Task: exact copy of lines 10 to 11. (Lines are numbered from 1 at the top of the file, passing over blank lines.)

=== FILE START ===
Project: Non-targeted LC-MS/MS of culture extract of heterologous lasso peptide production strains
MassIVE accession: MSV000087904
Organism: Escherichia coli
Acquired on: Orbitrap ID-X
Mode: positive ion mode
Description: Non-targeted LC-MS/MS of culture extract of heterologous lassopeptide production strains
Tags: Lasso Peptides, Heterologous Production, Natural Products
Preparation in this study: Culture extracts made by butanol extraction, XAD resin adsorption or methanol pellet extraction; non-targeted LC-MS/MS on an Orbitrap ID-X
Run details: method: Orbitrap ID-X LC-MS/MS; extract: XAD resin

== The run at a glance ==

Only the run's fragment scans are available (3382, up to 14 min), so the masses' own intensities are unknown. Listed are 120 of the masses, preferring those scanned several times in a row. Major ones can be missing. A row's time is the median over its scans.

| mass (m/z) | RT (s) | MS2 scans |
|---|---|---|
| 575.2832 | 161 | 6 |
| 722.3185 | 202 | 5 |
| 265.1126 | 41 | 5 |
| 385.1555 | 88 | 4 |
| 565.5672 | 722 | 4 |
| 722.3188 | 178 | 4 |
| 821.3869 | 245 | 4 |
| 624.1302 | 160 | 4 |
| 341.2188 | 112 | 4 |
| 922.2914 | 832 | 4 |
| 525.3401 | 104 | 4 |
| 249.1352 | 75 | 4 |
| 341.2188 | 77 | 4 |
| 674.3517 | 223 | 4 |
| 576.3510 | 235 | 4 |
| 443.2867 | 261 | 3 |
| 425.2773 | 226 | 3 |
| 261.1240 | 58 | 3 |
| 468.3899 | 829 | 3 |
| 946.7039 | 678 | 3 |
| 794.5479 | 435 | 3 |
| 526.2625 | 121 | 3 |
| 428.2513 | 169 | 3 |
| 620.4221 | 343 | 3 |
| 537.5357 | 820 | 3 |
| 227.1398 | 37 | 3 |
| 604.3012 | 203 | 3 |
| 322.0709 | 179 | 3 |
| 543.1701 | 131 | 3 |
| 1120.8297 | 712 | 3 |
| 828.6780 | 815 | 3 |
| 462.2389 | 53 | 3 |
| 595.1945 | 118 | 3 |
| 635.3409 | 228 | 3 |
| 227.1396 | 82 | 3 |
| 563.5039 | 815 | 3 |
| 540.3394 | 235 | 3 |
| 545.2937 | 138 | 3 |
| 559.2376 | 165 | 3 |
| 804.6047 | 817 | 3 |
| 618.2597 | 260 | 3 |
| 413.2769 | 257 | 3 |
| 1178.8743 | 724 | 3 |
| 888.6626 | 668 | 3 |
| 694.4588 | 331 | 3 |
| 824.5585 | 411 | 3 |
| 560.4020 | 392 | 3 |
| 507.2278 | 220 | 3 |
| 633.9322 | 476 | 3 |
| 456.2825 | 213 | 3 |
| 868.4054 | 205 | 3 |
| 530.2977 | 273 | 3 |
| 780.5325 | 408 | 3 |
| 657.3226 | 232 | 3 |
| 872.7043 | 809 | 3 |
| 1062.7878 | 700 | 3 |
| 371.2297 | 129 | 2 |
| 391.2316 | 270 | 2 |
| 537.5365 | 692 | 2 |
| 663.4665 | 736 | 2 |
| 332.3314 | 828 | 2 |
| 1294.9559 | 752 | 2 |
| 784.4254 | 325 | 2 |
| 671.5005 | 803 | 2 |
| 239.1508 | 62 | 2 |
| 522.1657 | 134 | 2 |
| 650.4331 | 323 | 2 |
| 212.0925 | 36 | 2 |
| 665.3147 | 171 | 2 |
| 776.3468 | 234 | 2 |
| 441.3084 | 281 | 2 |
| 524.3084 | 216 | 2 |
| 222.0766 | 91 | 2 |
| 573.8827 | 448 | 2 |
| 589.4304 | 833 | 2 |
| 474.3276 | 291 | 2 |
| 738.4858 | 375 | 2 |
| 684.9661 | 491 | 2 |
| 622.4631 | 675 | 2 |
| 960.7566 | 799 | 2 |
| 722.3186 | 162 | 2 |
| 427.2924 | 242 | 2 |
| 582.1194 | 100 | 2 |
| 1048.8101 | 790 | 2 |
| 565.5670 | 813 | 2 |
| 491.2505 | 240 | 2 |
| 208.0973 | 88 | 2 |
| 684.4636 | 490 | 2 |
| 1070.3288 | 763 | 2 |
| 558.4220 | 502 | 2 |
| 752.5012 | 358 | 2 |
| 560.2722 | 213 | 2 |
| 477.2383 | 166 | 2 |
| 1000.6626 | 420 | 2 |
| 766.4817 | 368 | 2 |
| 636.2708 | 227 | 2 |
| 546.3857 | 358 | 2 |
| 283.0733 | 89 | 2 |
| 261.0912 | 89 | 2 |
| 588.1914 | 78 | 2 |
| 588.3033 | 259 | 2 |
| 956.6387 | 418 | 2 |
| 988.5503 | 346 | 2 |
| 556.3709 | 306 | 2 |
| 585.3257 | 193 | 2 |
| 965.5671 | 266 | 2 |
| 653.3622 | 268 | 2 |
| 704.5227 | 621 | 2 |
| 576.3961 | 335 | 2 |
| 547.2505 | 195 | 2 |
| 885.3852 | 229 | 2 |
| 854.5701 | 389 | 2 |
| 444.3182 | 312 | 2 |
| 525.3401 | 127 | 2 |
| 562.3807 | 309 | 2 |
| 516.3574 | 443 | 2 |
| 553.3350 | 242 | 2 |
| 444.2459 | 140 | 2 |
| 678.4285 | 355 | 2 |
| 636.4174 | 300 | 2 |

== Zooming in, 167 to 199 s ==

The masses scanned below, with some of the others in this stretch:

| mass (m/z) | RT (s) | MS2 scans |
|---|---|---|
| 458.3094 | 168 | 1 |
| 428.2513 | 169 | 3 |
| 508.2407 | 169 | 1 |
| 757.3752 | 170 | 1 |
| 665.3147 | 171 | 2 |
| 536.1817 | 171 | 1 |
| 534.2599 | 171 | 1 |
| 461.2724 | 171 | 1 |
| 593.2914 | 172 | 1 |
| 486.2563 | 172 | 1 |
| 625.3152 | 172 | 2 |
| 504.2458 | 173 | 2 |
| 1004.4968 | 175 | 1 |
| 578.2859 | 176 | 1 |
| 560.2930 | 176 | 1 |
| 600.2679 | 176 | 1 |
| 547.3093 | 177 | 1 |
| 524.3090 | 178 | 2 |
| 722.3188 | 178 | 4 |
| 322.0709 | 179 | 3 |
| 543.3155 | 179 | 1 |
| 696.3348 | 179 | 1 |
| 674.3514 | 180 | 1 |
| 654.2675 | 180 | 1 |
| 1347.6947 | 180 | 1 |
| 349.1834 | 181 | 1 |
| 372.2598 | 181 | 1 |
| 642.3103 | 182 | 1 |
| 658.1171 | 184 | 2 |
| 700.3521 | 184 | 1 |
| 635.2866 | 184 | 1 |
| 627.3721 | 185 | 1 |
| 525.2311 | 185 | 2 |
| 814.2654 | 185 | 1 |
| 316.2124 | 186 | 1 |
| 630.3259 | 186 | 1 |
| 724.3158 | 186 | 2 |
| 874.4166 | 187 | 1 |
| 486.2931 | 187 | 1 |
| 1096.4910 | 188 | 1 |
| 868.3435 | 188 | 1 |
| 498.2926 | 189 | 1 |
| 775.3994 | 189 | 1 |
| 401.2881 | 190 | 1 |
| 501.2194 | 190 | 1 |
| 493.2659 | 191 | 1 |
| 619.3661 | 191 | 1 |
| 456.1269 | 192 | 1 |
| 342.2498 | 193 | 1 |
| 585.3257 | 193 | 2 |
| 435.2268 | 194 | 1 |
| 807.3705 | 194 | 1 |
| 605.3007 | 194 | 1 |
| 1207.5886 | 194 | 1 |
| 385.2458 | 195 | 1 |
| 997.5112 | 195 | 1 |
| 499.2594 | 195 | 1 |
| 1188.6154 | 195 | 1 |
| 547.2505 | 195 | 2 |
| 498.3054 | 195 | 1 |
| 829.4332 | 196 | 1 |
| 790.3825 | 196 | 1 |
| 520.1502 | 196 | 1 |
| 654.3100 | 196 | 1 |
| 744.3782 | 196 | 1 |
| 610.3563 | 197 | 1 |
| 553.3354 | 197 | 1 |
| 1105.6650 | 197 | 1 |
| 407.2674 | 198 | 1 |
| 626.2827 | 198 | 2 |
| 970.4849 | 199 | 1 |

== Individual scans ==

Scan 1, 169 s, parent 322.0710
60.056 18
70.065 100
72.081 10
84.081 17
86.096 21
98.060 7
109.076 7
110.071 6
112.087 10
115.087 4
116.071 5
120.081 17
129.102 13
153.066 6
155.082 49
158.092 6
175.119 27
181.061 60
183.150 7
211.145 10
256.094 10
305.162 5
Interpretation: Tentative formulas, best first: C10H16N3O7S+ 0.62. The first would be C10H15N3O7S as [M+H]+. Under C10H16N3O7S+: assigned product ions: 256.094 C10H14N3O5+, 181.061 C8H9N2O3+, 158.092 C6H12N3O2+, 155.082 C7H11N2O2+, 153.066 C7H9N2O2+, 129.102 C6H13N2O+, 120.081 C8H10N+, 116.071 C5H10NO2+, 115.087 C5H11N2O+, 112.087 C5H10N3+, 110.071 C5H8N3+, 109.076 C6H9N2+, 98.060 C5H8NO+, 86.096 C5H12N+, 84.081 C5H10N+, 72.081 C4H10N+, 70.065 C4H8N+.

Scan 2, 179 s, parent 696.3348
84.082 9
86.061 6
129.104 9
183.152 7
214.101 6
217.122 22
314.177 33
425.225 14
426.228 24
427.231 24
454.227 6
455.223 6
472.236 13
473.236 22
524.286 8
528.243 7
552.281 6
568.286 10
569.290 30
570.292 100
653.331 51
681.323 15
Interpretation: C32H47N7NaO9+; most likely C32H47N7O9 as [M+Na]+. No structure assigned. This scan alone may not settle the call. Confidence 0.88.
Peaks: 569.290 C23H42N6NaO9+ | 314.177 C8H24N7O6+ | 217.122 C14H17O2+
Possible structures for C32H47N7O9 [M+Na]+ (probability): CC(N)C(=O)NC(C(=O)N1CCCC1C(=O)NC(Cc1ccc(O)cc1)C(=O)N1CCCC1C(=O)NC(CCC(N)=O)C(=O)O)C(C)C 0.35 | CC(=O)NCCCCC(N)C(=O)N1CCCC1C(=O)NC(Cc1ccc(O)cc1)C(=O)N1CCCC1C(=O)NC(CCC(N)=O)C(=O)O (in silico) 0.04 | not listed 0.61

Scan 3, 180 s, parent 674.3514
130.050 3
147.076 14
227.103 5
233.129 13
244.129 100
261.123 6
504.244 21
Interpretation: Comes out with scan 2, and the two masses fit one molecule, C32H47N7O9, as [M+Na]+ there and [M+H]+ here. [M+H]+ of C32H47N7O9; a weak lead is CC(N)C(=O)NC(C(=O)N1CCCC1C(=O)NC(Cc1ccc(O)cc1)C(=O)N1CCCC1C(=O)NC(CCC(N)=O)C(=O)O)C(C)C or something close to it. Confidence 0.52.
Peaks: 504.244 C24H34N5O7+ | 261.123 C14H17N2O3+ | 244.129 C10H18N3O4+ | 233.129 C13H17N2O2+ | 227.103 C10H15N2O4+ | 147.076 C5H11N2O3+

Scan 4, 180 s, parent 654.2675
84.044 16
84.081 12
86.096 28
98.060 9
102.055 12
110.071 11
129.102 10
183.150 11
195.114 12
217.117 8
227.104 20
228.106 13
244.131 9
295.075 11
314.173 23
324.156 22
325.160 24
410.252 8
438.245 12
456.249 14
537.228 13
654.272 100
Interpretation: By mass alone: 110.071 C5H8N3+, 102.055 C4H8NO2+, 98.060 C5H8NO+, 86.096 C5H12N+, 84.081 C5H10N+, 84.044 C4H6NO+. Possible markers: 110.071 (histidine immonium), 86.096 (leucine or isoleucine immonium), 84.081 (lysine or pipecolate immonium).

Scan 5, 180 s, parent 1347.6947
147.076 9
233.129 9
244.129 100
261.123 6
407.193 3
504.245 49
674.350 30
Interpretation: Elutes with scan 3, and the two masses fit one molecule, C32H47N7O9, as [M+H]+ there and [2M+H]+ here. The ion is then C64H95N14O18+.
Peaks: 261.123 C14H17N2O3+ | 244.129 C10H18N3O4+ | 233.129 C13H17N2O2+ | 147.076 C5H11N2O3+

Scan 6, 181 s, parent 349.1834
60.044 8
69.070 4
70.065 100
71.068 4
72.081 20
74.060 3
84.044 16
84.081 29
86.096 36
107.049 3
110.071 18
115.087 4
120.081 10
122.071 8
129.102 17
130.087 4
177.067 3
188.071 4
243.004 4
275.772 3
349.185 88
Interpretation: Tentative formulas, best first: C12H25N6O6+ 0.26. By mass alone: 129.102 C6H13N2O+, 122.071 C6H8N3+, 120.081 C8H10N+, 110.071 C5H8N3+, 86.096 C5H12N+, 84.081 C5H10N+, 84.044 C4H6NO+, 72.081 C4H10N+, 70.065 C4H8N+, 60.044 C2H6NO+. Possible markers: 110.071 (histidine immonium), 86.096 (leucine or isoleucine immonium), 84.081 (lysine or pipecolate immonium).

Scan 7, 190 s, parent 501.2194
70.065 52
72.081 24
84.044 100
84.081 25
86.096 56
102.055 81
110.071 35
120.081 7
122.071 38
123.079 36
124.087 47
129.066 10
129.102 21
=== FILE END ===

== The run at a glance ==

Only the run's fragment scans are available (3382, up to 14 min), so the masses' own intensities are unknown. Listed are 120 of the masses, preferring those scanned several times in a row. Major ones can be missing. A row's time is the median over its scans.